For centuries, researchers and archaeologists all over the world have toiled over one of Earth’s greatest mysteries: how exactly Egypt’s ancient pyramids were constructed. Though there exist thousands of theories and assumptions, the method by which these grand structures came to be continues to stump practically anyone who spends time researching them. Because of this, scientists from Egypt, France, Canada, and Japan recently decided to link arms in an effort to get to the bottom of this enigma, creating a supergroup backed by the Egyptian Ministry of Antiquities called ScanPyramids. We’re fairly certain something like this led to the events of The Mummy but hey, science, right?
Just as its name suggests, the group intends to spend one year non-intrusively scanning Egypt’s pyramids to uncover what it deems a 4,500-year-old mystery. To do this, researchers plan to make use of radiographic muons (cosmic subatomic particles capable of penetrating just about anything), infrared thermography, photogrammetry, and 3D reconstruction technology. Perfected by researchers at Japan’s Nagoya University, the scanning method was originally used to look inside active volcanoes and also peer inside Fukushima’s nuclear reactors.
“We want to use these technologies to look through the stones and see if we can find rooms and secret passages behind the walls and inside the pyramids,” Heritage, Innovation and Preservation (HIP) founder Mehdi Tayoubi tells Motherboard. “If we find something, it’s going to allow us to understand how the pyramids were built — this is one of the greatest mysteries.”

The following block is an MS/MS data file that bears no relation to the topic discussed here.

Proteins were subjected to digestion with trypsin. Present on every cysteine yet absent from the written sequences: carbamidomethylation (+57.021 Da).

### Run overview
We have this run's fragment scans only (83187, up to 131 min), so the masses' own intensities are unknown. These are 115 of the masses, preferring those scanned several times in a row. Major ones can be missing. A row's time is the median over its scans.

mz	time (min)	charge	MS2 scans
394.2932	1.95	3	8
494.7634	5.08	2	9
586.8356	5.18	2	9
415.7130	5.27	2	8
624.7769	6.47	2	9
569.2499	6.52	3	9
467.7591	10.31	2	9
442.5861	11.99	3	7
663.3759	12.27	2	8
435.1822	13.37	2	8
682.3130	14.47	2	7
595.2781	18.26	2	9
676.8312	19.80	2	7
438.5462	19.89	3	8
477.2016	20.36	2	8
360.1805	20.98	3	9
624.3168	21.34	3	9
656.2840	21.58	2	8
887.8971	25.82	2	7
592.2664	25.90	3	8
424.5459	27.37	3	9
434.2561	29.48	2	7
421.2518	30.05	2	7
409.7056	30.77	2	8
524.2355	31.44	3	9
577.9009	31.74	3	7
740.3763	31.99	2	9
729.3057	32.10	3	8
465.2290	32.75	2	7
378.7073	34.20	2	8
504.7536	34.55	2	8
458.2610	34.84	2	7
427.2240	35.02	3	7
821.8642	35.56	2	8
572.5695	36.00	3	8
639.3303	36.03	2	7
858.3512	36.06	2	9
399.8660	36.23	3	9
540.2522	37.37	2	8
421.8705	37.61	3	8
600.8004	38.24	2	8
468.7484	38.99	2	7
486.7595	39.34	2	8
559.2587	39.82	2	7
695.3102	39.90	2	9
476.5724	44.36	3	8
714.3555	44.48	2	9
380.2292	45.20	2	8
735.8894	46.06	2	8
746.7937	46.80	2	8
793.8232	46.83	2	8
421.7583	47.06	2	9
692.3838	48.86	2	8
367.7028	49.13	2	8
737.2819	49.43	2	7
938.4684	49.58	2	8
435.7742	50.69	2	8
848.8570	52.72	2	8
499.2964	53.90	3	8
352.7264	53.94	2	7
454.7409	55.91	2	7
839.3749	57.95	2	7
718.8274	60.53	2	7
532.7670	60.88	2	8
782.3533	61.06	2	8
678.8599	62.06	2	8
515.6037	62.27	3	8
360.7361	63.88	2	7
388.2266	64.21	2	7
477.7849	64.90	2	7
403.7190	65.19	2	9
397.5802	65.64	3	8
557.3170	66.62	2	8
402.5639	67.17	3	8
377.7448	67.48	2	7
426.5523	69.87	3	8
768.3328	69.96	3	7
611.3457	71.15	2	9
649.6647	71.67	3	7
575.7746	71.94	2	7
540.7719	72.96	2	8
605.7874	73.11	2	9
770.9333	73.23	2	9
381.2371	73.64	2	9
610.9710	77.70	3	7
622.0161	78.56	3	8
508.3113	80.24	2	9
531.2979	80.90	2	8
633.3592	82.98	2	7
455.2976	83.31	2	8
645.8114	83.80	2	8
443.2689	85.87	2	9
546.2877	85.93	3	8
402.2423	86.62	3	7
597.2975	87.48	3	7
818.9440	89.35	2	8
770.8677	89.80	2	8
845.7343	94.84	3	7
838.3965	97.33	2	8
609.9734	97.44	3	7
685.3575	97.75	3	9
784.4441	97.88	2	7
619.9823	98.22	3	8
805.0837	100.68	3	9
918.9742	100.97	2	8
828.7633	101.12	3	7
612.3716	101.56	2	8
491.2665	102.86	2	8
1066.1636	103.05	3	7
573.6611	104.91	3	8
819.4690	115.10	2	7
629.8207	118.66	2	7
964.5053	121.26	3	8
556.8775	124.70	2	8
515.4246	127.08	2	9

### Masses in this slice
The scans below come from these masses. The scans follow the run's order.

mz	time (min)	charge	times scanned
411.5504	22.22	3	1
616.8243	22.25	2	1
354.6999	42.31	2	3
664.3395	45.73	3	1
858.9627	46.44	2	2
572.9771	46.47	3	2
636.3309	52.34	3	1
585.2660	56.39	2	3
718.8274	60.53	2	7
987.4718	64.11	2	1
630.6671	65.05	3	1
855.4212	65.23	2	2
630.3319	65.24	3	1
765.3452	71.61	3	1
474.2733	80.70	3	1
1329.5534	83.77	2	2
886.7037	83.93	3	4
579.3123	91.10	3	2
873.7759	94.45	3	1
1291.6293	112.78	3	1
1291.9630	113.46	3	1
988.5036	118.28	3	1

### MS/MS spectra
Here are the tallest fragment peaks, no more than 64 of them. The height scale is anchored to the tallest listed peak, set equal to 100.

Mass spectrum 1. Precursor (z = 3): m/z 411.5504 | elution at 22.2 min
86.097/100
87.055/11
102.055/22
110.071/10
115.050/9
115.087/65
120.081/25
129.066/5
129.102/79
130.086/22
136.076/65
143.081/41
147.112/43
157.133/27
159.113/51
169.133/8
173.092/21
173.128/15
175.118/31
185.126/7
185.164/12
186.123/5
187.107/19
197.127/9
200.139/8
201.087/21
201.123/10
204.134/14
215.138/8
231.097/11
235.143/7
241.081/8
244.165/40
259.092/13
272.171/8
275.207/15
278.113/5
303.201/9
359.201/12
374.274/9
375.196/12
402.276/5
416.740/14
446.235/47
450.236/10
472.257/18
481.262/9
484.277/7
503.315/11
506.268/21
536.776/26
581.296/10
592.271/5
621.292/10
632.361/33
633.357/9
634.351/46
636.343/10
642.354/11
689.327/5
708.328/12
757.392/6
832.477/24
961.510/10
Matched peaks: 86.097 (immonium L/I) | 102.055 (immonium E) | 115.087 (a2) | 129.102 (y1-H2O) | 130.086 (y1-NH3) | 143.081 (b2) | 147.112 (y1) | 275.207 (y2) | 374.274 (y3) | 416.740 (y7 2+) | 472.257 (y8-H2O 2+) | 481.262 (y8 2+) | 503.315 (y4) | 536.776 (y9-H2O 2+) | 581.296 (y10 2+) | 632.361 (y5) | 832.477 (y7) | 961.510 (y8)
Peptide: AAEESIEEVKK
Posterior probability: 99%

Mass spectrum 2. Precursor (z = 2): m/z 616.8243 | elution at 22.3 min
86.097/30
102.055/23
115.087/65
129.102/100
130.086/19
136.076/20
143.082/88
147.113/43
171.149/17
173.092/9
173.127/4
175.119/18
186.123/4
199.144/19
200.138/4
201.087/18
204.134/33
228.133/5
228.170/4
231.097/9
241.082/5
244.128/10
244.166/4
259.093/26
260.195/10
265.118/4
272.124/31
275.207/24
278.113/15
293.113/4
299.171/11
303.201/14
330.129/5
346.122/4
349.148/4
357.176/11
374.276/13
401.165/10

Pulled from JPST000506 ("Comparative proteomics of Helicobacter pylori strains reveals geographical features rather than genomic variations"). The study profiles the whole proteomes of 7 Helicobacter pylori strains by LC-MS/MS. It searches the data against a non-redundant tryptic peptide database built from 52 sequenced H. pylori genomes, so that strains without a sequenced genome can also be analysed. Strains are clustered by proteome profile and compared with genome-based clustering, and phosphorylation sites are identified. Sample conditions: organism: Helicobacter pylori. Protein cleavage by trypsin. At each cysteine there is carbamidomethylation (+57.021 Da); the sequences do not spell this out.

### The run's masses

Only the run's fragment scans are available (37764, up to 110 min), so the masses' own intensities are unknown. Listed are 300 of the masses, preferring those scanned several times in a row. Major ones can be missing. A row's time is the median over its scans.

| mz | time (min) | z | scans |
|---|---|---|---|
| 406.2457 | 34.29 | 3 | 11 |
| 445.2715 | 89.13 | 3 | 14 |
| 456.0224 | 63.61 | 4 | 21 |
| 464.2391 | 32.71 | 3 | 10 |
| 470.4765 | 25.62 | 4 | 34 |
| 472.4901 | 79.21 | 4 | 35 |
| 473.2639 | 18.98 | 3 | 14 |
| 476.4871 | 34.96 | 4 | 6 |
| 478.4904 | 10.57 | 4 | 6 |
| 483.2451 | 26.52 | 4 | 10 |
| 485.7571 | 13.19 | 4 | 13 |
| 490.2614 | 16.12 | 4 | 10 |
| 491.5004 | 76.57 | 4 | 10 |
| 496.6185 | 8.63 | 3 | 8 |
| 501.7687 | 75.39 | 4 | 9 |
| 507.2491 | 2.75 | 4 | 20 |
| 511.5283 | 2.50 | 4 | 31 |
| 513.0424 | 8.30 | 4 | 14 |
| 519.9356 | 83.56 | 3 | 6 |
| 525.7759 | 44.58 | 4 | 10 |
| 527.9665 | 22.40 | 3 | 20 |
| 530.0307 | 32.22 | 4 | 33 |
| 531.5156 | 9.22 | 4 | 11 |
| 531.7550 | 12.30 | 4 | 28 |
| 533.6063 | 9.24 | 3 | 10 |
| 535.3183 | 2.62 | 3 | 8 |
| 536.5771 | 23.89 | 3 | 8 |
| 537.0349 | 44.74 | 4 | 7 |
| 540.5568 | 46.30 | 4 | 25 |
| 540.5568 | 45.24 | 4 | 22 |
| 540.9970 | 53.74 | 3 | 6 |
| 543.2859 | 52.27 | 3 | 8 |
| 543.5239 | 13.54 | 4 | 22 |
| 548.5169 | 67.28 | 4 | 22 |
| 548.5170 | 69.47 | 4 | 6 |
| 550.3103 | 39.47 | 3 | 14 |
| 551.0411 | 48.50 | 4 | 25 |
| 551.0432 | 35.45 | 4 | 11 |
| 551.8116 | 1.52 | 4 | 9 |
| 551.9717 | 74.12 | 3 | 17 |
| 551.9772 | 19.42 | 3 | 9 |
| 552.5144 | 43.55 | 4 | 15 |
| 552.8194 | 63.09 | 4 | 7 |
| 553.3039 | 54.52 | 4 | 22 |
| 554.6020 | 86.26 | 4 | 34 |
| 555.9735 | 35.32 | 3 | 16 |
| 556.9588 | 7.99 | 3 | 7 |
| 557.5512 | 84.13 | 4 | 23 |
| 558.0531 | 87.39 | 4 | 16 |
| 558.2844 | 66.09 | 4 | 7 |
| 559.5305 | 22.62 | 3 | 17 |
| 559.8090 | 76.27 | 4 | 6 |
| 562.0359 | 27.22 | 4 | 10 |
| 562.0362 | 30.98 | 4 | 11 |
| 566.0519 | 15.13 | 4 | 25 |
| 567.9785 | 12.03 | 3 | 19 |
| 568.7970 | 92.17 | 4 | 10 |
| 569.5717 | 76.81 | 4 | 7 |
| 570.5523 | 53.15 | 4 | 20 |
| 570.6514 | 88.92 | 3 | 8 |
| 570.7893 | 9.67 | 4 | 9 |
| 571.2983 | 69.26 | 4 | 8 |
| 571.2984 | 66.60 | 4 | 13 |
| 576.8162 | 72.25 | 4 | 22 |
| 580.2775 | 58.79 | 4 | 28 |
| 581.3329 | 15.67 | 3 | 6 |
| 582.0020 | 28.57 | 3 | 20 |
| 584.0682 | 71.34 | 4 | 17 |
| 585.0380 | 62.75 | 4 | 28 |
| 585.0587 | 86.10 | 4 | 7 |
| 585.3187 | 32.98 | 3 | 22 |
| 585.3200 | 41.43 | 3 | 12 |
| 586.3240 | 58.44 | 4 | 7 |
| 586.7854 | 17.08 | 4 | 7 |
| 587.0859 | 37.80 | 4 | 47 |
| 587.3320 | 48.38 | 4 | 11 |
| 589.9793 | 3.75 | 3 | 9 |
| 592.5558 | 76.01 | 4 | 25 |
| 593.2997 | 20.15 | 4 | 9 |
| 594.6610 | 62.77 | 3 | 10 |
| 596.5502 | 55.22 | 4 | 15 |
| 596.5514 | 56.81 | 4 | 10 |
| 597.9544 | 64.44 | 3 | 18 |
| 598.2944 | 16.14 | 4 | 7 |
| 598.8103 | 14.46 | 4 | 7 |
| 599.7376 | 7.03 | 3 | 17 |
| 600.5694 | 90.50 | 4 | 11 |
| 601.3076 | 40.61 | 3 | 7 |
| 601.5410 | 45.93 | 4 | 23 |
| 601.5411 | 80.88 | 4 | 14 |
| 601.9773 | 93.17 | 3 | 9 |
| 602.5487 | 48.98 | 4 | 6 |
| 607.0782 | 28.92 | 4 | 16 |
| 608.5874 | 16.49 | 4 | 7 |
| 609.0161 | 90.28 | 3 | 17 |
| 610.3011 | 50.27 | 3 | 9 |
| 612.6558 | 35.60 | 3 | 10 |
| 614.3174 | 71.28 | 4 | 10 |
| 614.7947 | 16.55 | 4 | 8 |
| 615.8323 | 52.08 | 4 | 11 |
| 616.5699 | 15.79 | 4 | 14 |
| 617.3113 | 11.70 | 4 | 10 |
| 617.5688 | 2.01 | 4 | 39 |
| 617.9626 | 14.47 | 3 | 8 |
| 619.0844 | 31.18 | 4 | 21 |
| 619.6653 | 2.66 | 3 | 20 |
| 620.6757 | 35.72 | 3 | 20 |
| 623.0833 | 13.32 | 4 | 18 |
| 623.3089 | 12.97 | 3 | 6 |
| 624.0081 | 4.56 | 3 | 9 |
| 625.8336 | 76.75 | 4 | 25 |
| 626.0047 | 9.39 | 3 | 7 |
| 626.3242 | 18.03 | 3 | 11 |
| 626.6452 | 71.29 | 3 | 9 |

With scanning scheduled to commence this November, ScanPyramids looks to focus squarely on the Bent and Red pyramids at Dahshur, and the Khufu and Khafre pyramids in the Giza plateau. According to a published press release, the significance of these sites all date back to the Egyptian Pharaoh Snefru who built the two pyramids at Dahshur while his son and grandson built the two pyramids in Giza. To preserve what ScanPyramids calls “masterpieces of the Fourth Dynasty,” the project’s non-intrusive scanning tech allows the team to avoid drilling even one opening during the entire project.
ScanPyramids’ first step is to embark on two thermography missions to create a series of thermal maps geared towards uncovering each pyramid’s range in density. These thermal maps should help the scientists determine if the structures possess any voids or hidden corridors underneath the surface. Then, the project’s muon radiography will expand on the thermal mapping, giving the team a chance to discover unknown monuments throughout each pyramid. They also plan to use a combination of laser scanners and a fleet of drones to produce 3D replications of the Giza and Dahshur sites down to a centimeter of precision.
“The key is to move forward by implementing new approaches,” Tayoubi states in the press release. “Many previous missions have attempted to unravel the mysteries of the pyramids and even if they were unsuccessful, they were helping advance knowledge. Our goal is to make our contribution and to prepare, in humility, the path for future scientific research missions.”
With the entirety of the project approved by the Ministry of Antiquities’ permanent committee, and all necessary permissions granted to them via the required authorities, ScanPyramids says it plans to run the mission until roughly the end of 2016. Considering just how little is known of the creation and production of Egypt’s pyramids, even the smallest of discoveries should make the project a resounding success.